Live by a Major Highway? You Might Be at a Higher Risk for a Heart Attack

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Roadway Noise Pollution

If you live close to a loud roadway, you could be a higher risk for a heart attack, according to a study from Denmark.

Researchers studied more than 50,000 participant for 10 years and were asked where they lived and whether they had ever had a heart attack. They also reported other information, including their diets and physical activity habits. The addresses of the study participants were used to assess the noise they experience in a day.

The study found that for every 10 decibels of roadway traffic noise, the risk of a heart attack increased 12 percent. Researchers estimate that 4 percent of all heart attacks in Denmark are related to traffic noise.

“You might wake up thinking that you had a quiet night, but when you look at it in a lab, you see that your sleep stages have been disturbed,” study lead researcher Mette Sorenson said.

Mette Sorenson of the Danish Cancer Society added, “We think traffic noise during the night is especially dangerous, because it disturbs sleep, but anytime you’ve been exposed to high levels of noise, you have increased concentrations of stress hormones in your body. Which could explain the increased heart attack risk.”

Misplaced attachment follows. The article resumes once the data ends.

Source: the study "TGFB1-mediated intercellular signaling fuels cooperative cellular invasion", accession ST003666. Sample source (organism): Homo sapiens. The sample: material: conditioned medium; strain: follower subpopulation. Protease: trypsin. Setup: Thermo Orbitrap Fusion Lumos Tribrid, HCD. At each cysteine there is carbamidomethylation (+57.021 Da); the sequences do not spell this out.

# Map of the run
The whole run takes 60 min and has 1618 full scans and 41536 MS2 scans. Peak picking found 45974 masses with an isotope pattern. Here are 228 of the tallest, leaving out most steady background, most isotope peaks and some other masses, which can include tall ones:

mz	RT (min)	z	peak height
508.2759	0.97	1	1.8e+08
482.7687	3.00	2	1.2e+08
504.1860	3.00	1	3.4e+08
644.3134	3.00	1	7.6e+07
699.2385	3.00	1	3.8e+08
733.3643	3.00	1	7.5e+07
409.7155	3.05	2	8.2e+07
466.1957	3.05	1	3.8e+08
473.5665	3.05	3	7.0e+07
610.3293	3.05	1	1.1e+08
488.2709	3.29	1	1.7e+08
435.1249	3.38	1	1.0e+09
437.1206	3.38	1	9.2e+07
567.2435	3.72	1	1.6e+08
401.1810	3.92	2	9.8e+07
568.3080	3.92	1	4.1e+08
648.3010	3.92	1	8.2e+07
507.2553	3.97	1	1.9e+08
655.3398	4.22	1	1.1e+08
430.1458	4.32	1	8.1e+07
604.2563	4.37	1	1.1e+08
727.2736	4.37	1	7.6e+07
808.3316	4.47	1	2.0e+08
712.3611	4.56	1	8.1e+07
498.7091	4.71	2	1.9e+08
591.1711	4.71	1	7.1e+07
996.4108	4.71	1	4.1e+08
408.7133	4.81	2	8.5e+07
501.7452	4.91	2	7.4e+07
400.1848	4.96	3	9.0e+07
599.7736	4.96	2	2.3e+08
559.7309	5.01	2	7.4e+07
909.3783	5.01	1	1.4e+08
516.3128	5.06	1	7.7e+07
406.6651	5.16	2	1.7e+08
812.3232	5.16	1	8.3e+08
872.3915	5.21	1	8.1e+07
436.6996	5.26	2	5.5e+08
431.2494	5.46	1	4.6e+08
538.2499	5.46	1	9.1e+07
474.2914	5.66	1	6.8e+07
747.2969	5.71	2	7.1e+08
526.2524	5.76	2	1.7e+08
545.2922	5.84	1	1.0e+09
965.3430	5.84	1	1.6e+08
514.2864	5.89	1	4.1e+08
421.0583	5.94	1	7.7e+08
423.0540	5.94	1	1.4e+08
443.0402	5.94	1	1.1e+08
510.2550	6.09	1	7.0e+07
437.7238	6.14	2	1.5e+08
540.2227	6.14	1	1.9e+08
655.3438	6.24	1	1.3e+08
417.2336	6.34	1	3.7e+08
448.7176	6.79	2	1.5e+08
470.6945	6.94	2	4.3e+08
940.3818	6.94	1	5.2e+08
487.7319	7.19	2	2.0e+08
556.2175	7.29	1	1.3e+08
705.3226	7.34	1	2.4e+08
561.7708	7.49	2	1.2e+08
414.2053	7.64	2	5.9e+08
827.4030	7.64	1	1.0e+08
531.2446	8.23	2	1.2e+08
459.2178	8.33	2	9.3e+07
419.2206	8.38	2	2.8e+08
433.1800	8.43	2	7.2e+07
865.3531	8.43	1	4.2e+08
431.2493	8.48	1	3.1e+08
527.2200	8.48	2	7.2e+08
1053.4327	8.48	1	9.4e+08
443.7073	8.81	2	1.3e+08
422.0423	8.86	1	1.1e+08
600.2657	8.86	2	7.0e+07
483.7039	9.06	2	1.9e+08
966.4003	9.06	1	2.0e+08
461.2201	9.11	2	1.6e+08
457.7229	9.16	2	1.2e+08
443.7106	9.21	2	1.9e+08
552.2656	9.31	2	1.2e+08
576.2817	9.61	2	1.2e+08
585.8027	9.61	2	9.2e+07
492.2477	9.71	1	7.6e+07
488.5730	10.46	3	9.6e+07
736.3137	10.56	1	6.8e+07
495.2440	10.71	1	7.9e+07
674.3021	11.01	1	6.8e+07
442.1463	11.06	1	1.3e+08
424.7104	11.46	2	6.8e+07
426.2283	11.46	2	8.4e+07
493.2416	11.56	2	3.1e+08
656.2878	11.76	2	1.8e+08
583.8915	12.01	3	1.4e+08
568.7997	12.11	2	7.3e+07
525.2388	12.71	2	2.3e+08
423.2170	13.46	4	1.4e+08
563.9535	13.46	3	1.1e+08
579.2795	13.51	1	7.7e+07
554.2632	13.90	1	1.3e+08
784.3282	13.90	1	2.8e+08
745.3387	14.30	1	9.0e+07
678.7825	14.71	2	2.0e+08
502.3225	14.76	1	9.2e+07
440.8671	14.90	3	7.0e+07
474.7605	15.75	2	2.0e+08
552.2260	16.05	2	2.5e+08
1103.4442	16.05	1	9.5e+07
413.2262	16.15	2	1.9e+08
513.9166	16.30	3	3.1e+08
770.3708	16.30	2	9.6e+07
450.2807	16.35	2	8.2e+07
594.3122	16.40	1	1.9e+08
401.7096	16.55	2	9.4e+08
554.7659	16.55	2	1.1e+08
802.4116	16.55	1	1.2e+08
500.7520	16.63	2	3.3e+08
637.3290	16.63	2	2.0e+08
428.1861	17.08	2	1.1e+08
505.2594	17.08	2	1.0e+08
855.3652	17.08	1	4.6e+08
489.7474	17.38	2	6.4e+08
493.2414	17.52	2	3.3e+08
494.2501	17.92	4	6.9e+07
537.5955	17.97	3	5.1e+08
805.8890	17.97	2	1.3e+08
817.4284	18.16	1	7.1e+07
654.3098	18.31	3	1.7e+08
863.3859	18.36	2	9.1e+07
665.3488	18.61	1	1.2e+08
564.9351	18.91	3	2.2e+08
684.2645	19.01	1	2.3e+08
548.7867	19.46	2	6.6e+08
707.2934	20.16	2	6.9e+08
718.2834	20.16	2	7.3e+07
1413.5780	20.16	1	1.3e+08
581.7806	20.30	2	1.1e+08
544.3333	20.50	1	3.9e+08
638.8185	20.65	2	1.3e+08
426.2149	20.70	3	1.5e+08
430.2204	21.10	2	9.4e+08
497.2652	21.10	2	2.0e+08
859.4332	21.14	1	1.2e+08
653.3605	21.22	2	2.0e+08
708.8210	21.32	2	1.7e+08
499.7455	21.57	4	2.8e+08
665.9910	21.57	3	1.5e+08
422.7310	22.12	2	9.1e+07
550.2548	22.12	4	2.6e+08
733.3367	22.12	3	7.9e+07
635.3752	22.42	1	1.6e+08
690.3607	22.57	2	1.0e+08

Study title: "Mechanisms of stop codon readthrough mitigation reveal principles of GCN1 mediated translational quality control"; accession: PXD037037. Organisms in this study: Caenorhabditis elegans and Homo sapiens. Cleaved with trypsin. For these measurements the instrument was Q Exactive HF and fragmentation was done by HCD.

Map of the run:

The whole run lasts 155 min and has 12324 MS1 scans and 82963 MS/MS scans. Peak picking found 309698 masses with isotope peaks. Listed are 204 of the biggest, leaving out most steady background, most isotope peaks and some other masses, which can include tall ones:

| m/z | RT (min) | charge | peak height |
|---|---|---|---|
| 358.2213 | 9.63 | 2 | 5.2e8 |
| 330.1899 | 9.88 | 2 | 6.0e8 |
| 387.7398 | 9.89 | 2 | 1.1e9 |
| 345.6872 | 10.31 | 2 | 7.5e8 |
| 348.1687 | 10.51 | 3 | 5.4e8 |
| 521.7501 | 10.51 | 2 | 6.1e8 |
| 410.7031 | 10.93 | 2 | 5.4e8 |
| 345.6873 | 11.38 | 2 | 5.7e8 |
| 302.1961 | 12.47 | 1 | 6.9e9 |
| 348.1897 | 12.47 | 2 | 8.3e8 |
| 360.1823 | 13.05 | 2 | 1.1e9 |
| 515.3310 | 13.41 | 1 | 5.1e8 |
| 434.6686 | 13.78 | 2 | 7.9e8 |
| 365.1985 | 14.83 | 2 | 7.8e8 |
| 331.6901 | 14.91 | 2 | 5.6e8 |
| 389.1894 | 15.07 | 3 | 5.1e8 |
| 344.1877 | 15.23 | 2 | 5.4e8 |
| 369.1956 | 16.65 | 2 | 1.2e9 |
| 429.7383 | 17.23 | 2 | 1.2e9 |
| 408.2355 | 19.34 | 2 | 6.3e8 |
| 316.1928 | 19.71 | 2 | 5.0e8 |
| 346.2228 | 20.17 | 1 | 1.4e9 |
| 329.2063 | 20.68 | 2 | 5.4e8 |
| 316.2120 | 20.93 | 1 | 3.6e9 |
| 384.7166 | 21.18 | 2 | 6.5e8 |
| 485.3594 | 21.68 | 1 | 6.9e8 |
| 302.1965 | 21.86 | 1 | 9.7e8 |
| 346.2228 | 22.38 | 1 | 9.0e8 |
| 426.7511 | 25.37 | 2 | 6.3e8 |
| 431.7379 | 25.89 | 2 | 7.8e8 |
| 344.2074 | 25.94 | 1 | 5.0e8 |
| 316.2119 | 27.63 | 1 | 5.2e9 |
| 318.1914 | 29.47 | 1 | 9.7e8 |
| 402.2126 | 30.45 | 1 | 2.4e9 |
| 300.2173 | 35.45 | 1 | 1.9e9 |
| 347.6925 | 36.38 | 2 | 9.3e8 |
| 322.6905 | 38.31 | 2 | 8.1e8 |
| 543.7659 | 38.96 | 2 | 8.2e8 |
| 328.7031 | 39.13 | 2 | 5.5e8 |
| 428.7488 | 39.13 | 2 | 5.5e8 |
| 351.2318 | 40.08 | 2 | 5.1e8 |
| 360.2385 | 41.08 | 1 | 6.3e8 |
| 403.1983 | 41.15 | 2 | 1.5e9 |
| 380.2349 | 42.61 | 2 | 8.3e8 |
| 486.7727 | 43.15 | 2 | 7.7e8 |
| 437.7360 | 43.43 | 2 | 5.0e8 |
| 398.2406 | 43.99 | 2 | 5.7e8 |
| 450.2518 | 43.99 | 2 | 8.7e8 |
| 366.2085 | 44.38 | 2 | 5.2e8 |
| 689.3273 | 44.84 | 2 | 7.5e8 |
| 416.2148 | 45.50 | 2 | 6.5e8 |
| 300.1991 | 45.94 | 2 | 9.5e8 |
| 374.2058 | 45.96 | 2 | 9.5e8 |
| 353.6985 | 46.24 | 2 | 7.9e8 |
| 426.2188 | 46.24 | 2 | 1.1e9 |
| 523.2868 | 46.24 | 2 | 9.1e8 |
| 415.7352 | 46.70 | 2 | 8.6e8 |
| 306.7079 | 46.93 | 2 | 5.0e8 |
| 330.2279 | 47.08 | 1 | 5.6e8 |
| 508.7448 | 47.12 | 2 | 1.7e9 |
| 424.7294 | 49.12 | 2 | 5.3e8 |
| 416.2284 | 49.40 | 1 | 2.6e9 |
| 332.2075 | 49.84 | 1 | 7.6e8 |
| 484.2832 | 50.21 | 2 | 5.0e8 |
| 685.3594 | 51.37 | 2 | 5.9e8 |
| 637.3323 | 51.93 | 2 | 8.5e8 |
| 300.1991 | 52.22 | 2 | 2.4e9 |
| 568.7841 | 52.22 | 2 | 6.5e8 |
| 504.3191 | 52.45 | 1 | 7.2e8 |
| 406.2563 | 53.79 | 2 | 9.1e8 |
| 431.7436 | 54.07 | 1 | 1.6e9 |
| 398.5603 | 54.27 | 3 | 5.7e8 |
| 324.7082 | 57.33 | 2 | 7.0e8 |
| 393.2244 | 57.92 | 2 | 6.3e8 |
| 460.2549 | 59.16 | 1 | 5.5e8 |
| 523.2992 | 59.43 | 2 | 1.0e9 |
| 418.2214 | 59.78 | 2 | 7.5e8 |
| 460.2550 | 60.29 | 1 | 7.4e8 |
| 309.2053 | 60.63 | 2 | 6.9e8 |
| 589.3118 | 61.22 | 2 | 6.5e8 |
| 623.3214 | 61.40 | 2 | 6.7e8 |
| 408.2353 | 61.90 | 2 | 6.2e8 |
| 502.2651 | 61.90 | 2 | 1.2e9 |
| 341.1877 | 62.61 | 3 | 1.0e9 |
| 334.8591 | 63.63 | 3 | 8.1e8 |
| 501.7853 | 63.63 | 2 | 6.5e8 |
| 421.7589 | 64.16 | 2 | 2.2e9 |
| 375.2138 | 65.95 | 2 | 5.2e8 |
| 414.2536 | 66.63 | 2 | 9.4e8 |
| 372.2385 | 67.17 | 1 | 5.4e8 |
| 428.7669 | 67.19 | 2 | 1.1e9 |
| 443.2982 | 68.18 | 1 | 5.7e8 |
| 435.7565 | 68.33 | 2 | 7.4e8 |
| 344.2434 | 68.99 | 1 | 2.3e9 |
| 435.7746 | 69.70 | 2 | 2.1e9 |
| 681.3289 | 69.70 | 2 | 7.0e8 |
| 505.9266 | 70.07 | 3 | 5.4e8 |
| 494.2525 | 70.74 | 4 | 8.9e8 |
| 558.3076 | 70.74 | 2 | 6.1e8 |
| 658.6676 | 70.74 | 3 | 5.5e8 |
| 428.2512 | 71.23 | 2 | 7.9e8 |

Sorenson suggests to choose a room with a low exposure to traffic noise for sleeping, or insulating the house against noise to reduce it as well. It is also possible for officials to pave highways with low-noise asphalt, she added.

A similar study was published earlier this year suggesting that people who survived a heart attack were more likely to die in a 10-year period if they lived closer to a major road with high roadway noise.

According to MyHealthNewsDaily, people who have had a heart attack, who lived 300 feet away from a major road, had a 27 percent increased risk of death, while the risk was 13 percent higher for people living 650 to 3,200 feet away.

The exact reason for the relationship between roadway noise and heart attacks hasn’t been identified yet, but researchers believe it may have to do with an increase in stress levels and sleep disturbances.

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